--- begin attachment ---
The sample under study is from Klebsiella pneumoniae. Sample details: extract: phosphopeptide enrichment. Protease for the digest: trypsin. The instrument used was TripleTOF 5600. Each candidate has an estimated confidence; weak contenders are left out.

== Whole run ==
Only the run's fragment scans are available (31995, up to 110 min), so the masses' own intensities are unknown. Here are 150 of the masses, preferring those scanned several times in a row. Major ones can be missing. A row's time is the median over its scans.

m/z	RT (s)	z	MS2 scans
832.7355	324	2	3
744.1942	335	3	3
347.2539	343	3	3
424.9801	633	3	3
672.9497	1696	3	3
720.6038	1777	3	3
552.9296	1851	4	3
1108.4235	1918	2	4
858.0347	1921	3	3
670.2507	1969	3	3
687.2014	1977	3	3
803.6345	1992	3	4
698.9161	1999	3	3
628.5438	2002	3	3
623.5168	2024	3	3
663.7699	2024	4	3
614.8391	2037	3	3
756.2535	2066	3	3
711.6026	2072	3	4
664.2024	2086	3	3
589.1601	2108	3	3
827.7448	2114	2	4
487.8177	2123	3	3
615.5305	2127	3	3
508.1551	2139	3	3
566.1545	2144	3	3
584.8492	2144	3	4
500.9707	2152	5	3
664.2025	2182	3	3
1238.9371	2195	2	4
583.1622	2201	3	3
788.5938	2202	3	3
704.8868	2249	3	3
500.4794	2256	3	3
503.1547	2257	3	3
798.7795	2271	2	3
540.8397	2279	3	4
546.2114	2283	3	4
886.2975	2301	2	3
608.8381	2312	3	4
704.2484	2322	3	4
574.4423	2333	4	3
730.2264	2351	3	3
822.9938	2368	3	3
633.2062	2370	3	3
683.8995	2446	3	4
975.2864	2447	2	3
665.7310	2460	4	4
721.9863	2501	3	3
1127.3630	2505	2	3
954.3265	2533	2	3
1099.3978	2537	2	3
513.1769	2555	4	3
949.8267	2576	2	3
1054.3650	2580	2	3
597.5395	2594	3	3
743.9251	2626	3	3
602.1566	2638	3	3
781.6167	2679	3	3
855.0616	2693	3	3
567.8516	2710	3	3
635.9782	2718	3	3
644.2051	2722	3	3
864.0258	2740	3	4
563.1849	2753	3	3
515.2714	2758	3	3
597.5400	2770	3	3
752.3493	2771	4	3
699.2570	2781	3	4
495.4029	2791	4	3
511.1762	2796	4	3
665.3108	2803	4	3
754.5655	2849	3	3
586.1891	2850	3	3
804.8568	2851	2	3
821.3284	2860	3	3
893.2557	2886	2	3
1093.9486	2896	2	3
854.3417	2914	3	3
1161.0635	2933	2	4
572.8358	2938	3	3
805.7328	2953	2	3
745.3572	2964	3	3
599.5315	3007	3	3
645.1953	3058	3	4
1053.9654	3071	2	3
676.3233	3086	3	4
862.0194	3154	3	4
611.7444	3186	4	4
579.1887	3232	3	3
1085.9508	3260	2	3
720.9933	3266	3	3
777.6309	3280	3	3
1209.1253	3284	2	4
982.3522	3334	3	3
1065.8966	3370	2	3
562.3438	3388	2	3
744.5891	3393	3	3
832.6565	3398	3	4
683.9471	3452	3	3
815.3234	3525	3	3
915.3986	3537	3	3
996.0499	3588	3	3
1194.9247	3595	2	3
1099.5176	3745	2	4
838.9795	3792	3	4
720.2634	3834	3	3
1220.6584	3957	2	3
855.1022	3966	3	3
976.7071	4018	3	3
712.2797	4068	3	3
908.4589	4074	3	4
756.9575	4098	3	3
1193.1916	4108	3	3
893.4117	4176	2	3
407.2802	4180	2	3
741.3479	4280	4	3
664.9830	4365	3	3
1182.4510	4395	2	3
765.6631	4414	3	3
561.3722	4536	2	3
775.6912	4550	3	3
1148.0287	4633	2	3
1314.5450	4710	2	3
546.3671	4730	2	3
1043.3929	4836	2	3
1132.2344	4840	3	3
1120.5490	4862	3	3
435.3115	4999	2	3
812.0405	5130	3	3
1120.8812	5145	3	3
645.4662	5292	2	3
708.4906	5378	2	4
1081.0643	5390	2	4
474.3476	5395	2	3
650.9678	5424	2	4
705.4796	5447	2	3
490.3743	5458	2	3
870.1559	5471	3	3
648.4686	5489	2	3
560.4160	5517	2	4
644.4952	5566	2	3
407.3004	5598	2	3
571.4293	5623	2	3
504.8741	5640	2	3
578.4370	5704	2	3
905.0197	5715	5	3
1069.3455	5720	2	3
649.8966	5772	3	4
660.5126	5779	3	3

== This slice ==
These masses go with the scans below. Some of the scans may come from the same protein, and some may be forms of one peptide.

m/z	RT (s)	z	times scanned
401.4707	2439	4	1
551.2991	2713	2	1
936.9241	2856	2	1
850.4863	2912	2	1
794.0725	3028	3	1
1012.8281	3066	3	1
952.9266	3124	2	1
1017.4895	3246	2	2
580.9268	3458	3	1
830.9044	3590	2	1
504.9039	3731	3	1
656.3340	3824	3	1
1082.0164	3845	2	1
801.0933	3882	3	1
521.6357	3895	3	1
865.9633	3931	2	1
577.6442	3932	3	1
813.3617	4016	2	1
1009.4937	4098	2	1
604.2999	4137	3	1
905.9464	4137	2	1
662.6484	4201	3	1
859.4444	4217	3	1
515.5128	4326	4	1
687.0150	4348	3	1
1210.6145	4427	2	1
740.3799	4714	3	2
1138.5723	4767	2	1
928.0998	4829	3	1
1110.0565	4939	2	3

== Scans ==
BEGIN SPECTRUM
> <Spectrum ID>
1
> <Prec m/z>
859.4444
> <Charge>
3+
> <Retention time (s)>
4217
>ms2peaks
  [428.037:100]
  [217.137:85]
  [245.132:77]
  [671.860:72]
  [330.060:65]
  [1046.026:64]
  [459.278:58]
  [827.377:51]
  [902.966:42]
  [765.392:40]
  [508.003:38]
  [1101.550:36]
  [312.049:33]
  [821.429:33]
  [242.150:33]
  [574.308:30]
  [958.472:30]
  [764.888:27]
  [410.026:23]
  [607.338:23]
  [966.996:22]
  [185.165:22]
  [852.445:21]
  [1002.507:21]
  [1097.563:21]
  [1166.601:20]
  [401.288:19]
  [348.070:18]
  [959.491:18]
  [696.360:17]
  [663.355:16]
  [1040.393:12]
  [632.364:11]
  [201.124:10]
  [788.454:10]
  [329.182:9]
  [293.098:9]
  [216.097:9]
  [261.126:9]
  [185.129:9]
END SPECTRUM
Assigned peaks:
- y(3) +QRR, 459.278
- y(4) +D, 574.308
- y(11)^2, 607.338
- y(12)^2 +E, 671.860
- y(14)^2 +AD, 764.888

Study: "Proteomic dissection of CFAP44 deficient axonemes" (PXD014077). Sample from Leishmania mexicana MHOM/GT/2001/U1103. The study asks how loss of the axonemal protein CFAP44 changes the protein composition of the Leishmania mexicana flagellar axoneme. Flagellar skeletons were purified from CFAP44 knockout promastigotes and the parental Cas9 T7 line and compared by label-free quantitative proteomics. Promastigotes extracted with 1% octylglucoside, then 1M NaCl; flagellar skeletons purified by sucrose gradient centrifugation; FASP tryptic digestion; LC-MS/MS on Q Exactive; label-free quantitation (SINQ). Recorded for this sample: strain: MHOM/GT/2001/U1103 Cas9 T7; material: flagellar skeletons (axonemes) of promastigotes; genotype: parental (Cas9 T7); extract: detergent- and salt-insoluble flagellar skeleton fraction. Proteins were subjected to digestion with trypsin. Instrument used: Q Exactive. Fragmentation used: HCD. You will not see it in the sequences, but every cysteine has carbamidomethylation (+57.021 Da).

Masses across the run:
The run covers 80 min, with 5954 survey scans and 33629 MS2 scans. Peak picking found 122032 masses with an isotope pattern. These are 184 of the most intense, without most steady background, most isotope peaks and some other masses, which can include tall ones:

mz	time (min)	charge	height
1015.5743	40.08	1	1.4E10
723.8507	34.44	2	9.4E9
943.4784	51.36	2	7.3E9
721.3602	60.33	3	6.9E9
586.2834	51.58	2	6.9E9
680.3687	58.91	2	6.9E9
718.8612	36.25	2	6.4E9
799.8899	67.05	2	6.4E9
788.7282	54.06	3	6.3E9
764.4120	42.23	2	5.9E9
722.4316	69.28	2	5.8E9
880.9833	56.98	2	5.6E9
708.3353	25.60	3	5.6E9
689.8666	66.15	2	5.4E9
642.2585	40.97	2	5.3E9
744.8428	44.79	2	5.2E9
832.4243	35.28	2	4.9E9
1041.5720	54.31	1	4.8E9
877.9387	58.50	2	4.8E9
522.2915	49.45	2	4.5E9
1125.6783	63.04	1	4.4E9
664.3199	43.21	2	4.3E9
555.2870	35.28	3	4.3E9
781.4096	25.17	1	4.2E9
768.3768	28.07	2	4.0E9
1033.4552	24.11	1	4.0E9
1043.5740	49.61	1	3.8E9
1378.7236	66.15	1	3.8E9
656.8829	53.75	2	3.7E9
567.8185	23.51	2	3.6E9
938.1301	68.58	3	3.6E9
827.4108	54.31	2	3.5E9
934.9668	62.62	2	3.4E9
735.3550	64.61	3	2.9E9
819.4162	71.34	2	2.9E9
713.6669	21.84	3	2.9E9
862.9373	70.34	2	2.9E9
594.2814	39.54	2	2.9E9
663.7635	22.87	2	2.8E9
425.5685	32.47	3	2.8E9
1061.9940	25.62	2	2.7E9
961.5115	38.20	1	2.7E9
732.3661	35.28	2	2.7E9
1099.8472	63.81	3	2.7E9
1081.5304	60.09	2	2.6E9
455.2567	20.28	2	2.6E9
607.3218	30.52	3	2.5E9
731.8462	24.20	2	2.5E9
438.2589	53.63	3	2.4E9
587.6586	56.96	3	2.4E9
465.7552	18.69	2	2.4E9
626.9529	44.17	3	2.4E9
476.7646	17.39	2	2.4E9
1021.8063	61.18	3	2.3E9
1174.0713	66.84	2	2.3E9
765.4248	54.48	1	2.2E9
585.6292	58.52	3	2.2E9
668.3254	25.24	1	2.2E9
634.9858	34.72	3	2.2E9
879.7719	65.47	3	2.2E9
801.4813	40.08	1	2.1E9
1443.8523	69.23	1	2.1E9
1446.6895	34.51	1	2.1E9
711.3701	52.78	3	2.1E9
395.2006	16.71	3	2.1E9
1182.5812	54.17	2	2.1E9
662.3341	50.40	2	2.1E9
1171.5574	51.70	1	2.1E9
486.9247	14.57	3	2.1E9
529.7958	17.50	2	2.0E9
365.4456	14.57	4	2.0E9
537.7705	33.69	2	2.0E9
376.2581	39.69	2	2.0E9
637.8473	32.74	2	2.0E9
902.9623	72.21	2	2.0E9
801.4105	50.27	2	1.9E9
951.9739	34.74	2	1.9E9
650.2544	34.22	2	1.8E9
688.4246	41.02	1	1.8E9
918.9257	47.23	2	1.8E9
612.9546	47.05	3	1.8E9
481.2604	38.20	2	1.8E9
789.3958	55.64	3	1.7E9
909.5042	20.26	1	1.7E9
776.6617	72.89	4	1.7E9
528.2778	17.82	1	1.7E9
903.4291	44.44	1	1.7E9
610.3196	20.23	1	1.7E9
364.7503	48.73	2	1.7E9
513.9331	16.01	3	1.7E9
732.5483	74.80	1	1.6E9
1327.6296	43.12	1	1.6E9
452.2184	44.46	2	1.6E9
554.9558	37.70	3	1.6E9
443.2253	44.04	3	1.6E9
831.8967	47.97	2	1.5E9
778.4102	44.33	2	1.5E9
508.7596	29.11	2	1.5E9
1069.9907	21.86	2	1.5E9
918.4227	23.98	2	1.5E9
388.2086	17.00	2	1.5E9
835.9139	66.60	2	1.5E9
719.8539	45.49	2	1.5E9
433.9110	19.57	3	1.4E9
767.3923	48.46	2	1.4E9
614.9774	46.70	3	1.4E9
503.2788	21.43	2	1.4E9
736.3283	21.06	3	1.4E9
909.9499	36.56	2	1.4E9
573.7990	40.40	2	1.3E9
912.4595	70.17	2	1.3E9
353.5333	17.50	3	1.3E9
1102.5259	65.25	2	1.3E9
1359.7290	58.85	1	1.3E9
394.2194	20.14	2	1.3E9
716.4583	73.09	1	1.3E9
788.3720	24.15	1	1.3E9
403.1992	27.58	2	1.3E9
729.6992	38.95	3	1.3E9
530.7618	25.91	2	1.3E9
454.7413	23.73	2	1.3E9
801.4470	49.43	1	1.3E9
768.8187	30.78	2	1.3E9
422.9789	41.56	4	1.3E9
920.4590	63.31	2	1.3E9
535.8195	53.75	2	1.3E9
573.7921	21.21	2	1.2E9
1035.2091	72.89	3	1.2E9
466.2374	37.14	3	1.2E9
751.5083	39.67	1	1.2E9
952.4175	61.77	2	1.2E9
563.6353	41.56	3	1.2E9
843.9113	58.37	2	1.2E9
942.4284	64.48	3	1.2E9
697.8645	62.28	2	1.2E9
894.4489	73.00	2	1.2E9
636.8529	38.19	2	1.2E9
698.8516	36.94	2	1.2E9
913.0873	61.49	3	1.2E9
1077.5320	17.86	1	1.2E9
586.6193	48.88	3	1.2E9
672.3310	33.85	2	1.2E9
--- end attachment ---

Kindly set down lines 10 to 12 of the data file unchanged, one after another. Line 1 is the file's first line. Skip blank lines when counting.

720.6038	1777	3	3
552.9296	1851	4	3
1108.4235	1918	2	4